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We talk about the urgency of the climate and biodiversity crises but act as if we have all the time in the world to address them
In 1970, to make the world safer from humanity’s worst self-destructive impulses, most nations joined the Treaty on the Non-Proliferation of Nuclear Weapons. (Only India, Israel, North Korea, Pakistan and South Sudan are not signatories.)
Now the world faces a threat as great as or greater than nuclear weapons: global warming. That’s led to calls for a “Fossil Fuel Non-Proliferation Treaty.” Recently, 101 Nobel laureates – in peace, literature, medicine, physics, chemistry and economic sciences, including the Dalai Lama – signed a letter to world leaders endorsing the proposal.
“Climate change is threatening hundreds of millions of lives, livelihoods across every continent and is putting thousands of species at risk,” they write.
The letter points out that burning coal, oil and gas is responsible for 80 per cent of carbon dioxide emissions since the Industrial Revolution and that “pollution, environmental and health costs associated with extracting, refining, transporting and burning fossil fuels… are often paid by Indigenous peoples and marginalized communities.”
It also notes that the Paris Agreement doesn’t mention oil, gas or coal and that the industry – funded by major banks – continues to expand. By 2030, 120 per cent more of these fuels will be produced than is consistent with meeting the agreement’s aspirational goal of keeping global average temperature from rising more than 1.5 C above pre-industrial levels.
As the laureates write, “The solution is clear: fossil fuels must be kept in the ground.”
The letter calls for ending coal, oil and gas development expansion; phasing out existing production in a “fair and equitable” manner; and investing in a transitional plan “to ensure 100% access to renewable energy globally, support dependent economies to diversify away from fossil fuels, and enable people and communities across the globe to flourish through a global just transition.”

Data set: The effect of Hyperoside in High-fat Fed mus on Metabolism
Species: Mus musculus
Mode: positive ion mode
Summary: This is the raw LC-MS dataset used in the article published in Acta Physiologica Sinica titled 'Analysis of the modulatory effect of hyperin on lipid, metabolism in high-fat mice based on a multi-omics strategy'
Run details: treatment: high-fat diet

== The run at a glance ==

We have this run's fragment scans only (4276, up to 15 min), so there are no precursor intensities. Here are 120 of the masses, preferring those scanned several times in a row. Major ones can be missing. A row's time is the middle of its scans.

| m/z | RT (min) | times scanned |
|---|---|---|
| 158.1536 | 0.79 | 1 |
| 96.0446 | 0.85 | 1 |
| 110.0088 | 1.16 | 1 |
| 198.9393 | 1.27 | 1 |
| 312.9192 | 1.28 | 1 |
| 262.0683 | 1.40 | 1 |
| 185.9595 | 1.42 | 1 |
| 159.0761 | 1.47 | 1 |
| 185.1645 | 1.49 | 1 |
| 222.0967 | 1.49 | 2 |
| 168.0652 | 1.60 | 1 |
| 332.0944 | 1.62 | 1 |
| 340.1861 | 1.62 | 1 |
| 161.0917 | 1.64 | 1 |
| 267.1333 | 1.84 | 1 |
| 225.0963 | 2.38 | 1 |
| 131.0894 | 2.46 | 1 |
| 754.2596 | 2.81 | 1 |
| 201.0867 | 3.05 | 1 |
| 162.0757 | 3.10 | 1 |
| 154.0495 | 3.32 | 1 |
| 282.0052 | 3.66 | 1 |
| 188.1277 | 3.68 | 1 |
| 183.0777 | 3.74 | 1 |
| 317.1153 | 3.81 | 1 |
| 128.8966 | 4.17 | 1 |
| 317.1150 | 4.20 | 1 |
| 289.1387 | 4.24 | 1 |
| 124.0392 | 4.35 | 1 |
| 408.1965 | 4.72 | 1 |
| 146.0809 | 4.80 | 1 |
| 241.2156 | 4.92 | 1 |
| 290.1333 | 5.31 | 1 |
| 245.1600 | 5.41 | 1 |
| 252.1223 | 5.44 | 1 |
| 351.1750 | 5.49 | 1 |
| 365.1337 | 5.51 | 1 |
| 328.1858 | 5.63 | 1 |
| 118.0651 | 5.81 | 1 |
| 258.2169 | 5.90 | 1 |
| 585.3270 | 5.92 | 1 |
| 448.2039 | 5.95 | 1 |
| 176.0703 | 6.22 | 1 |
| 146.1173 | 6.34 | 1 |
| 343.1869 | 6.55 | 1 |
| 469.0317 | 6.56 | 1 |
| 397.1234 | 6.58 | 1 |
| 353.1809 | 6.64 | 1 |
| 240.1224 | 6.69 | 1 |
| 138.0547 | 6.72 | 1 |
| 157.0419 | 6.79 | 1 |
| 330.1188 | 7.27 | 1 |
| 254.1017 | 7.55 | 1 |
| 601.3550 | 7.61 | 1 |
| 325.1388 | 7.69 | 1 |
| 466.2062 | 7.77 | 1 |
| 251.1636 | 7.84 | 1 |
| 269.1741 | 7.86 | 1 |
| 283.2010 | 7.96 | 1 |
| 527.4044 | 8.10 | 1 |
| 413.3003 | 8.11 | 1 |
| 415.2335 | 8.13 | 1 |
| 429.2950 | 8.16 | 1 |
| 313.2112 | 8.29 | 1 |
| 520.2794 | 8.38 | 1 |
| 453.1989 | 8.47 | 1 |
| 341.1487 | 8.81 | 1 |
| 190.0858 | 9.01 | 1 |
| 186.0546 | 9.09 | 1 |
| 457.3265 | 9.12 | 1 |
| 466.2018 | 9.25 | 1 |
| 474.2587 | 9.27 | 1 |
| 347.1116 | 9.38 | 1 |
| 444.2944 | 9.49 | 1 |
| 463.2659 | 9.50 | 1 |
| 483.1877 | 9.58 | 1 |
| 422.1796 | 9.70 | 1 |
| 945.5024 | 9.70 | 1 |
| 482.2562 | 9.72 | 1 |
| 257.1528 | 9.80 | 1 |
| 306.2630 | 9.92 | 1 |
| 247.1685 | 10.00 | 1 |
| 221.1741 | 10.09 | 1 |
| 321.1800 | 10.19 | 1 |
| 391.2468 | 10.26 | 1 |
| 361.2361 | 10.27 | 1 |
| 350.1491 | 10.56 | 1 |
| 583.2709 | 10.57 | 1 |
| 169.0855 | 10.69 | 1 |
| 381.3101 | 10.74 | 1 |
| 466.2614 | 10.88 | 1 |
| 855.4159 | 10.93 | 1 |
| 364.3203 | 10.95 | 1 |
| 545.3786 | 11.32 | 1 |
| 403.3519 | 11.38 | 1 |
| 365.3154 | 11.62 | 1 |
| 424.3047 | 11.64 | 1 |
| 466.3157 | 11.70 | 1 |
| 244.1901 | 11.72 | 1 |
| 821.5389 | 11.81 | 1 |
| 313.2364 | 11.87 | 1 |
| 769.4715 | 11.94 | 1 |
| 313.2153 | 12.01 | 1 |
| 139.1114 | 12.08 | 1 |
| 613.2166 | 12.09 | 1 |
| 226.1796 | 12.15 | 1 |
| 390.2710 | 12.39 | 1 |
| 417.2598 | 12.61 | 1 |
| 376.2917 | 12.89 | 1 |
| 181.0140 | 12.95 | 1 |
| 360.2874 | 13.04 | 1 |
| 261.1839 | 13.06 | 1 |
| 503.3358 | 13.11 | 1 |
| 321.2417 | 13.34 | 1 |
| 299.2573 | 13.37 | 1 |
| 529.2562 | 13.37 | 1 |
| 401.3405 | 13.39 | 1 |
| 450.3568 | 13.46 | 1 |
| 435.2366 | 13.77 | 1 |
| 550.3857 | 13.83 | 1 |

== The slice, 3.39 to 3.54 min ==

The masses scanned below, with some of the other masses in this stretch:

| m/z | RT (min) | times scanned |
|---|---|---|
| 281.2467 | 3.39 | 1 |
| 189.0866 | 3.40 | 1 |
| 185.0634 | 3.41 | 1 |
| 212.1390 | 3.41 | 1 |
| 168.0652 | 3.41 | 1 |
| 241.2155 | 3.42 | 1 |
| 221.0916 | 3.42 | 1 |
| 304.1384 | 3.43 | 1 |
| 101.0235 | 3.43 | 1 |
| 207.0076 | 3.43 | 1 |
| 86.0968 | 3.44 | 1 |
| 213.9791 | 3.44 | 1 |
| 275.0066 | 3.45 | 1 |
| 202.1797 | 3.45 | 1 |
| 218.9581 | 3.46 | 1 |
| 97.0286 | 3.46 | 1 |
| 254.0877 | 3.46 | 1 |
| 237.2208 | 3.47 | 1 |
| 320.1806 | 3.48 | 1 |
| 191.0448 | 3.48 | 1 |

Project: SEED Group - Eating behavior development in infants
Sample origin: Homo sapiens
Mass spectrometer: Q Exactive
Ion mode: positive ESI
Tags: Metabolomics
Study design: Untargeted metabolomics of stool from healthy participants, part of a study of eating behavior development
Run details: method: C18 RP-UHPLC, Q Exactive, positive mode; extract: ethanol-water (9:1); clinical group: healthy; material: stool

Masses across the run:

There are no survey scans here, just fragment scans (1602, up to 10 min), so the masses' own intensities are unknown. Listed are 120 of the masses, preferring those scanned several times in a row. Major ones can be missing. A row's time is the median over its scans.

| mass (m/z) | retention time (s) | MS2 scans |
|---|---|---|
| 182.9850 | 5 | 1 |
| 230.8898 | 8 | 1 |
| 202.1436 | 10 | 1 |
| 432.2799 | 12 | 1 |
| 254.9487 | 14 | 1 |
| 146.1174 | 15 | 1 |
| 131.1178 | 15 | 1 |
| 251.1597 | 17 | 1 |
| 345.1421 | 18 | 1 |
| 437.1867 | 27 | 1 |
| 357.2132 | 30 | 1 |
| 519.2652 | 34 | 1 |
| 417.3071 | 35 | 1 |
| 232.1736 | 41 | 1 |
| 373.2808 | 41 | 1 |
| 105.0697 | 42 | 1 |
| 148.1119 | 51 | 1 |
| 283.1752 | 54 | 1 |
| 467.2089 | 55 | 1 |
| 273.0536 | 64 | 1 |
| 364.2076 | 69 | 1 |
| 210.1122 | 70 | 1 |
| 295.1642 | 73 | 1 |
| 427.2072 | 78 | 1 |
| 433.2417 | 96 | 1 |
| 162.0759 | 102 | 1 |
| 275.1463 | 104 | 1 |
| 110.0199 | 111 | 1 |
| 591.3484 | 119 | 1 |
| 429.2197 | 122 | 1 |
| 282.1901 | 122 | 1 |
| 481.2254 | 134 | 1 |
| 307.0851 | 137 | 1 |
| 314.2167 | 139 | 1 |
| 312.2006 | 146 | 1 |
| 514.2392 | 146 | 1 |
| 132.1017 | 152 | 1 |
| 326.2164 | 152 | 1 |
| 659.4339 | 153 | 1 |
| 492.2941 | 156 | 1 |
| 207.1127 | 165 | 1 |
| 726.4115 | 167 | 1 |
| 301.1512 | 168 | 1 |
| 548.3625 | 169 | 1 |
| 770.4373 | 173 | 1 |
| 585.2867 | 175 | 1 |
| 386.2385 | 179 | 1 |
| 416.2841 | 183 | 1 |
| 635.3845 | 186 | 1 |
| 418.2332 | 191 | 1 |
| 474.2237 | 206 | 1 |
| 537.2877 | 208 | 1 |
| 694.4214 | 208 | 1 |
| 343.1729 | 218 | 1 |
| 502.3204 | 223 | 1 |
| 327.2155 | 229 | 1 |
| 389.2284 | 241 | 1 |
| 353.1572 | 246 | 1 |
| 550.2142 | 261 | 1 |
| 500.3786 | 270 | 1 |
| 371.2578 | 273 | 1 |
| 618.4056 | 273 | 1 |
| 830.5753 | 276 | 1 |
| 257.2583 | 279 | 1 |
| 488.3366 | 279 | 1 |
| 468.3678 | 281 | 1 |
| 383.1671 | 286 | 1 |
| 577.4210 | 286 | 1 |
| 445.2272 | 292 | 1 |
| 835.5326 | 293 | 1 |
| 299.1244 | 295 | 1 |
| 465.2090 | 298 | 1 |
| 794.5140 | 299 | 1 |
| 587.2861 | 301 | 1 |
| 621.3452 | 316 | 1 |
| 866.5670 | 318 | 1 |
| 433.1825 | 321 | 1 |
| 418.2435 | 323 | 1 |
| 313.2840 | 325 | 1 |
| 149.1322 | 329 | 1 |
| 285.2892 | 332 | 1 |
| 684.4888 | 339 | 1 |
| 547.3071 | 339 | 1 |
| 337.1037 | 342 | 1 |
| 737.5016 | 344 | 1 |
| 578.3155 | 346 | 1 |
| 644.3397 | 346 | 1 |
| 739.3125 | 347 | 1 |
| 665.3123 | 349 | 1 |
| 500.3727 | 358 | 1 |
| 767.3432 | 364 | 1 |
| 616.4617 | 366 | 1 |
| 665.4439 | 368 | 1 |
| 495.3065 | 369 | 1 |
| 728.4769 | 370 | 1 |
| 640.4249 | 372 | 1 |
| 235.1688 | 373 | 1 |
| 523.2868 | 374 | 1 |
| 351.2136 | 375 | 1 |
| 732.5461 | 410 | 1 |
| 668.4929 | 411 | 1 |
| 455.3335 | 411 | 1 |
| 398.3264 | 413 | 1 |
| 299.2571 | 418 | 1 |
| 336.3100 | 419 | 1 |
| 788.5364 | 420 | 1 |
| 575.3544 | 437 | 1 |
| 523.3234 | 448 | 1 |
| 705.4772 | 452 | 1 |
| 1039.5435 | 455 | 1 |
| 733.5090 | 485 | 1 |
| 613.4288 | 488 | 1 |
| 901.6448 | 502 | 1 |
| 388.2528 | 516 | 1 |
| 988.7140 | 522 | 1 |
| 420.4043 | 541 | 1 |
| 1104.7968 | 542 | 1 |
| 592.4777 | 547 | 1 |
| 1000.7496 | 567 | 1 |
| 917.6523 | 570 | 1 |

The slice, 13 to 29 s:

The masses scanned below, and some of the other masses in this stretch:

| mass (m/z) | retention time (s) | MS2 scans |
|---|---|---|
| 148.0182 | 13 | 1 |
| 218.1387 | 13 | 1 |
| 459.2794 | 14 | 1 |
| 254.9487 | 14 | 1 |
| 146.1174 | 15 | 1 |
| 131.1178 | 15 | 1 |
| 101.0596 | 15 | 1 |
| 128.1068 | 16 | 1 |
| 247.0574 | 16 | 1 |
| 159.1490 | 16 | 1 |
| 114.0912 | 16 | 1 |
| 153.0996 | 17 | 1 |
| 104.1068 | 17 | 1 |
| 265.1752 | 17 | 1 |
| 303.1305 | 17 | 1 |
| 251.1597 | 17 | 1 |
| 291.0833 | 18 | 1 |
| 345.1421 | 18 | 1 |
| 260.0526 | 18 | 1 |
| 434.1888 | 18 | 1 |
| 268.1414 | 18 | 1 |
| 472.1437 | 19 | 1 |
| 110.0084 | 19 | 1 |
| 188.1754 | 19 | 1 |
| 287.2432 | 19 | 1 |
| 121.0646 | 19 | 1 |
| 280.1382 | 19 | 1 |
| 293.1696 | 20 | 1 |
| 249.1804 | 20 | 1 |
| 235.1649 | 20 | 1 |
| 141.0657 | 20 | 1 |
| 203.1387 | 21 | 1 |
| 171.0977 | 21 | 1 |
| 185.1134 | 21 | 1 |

This isn’t the first time leading thinkers have joined to urge humanity to resolve environmental problems. In 1992 and again in 2017, top scientists issued “warnings to humanity.”
The first, signed by 1,700 scientists, including most science Nobel laureates, warned, “Our massive tampering with the world’s interdependent web of life – coupled with the environmental damage inflicted by deforestation, species loss, and climate change – could trigger widespread adverse effects, including unpredictable collapses of critical biological systems whose interactions and dynamics we only imperfectly understand.”
It called for action in areas including “ozone depletion, freshwater availability, marine life depletion, ocean dead zones, forest loss, biodiversity destruction, climate change and continued human population growth.”
Twenty-five years later, more than 15,000 scientists issued a second warning, noting that “with the exception of stabilizing the stratospheric ozone layer, humanity has failed to make sufficient progress in generally solving these foreseen environmental challenges, and alarmingly, most of them are getting far worse.” That warning pointed to the increasing threat of climate disruption from fossil fuel burning, deforestation and agricultural production and to the growing mass extinction crisis.
When will we heed these voices of reason? When will we stop listening to those who have been telling us for decades that “we can’t stop using fossil fuels overnight” as they ramp up production and make no attempts to stop at all? Why do politicians continue to talk about their climate commitments while buying and supporting fossil fuel pipelines and other infrastructure, and expanding production of fracked gas and oilsands bitumen?
We talk about the urgency of the climate and biodiversity crises but act as if we have all the time in the world to address them.
The COVID-19 pandemic threw the world into a crisis with immediate impacts on everyone, but it also taught us important lessons and gives us an opportunity to change. It’s shown that we can resolve crises and develop solutions rapidly if we come together and spare no expense. It’s shown that prioritizing the human-created economy over human and planetary health has dire consequences and only prolongs the crisis.
The world has paused to deal with a critical health emergency – also rooted in environmental degradation. It’s a chance to reset, to start governing our lives in ways that won’t lead to possibly deadlier pandemics or to a planet heated beyond its ability to support healthy life or to continued mass extinction.
We must devote everything to resolving these interrelated crises. We’ve been warned.
Written with contributions from David Suzuki Foundation Senior Writer and Editor Ian Hanington.
Learn more at davidsuzuki.org.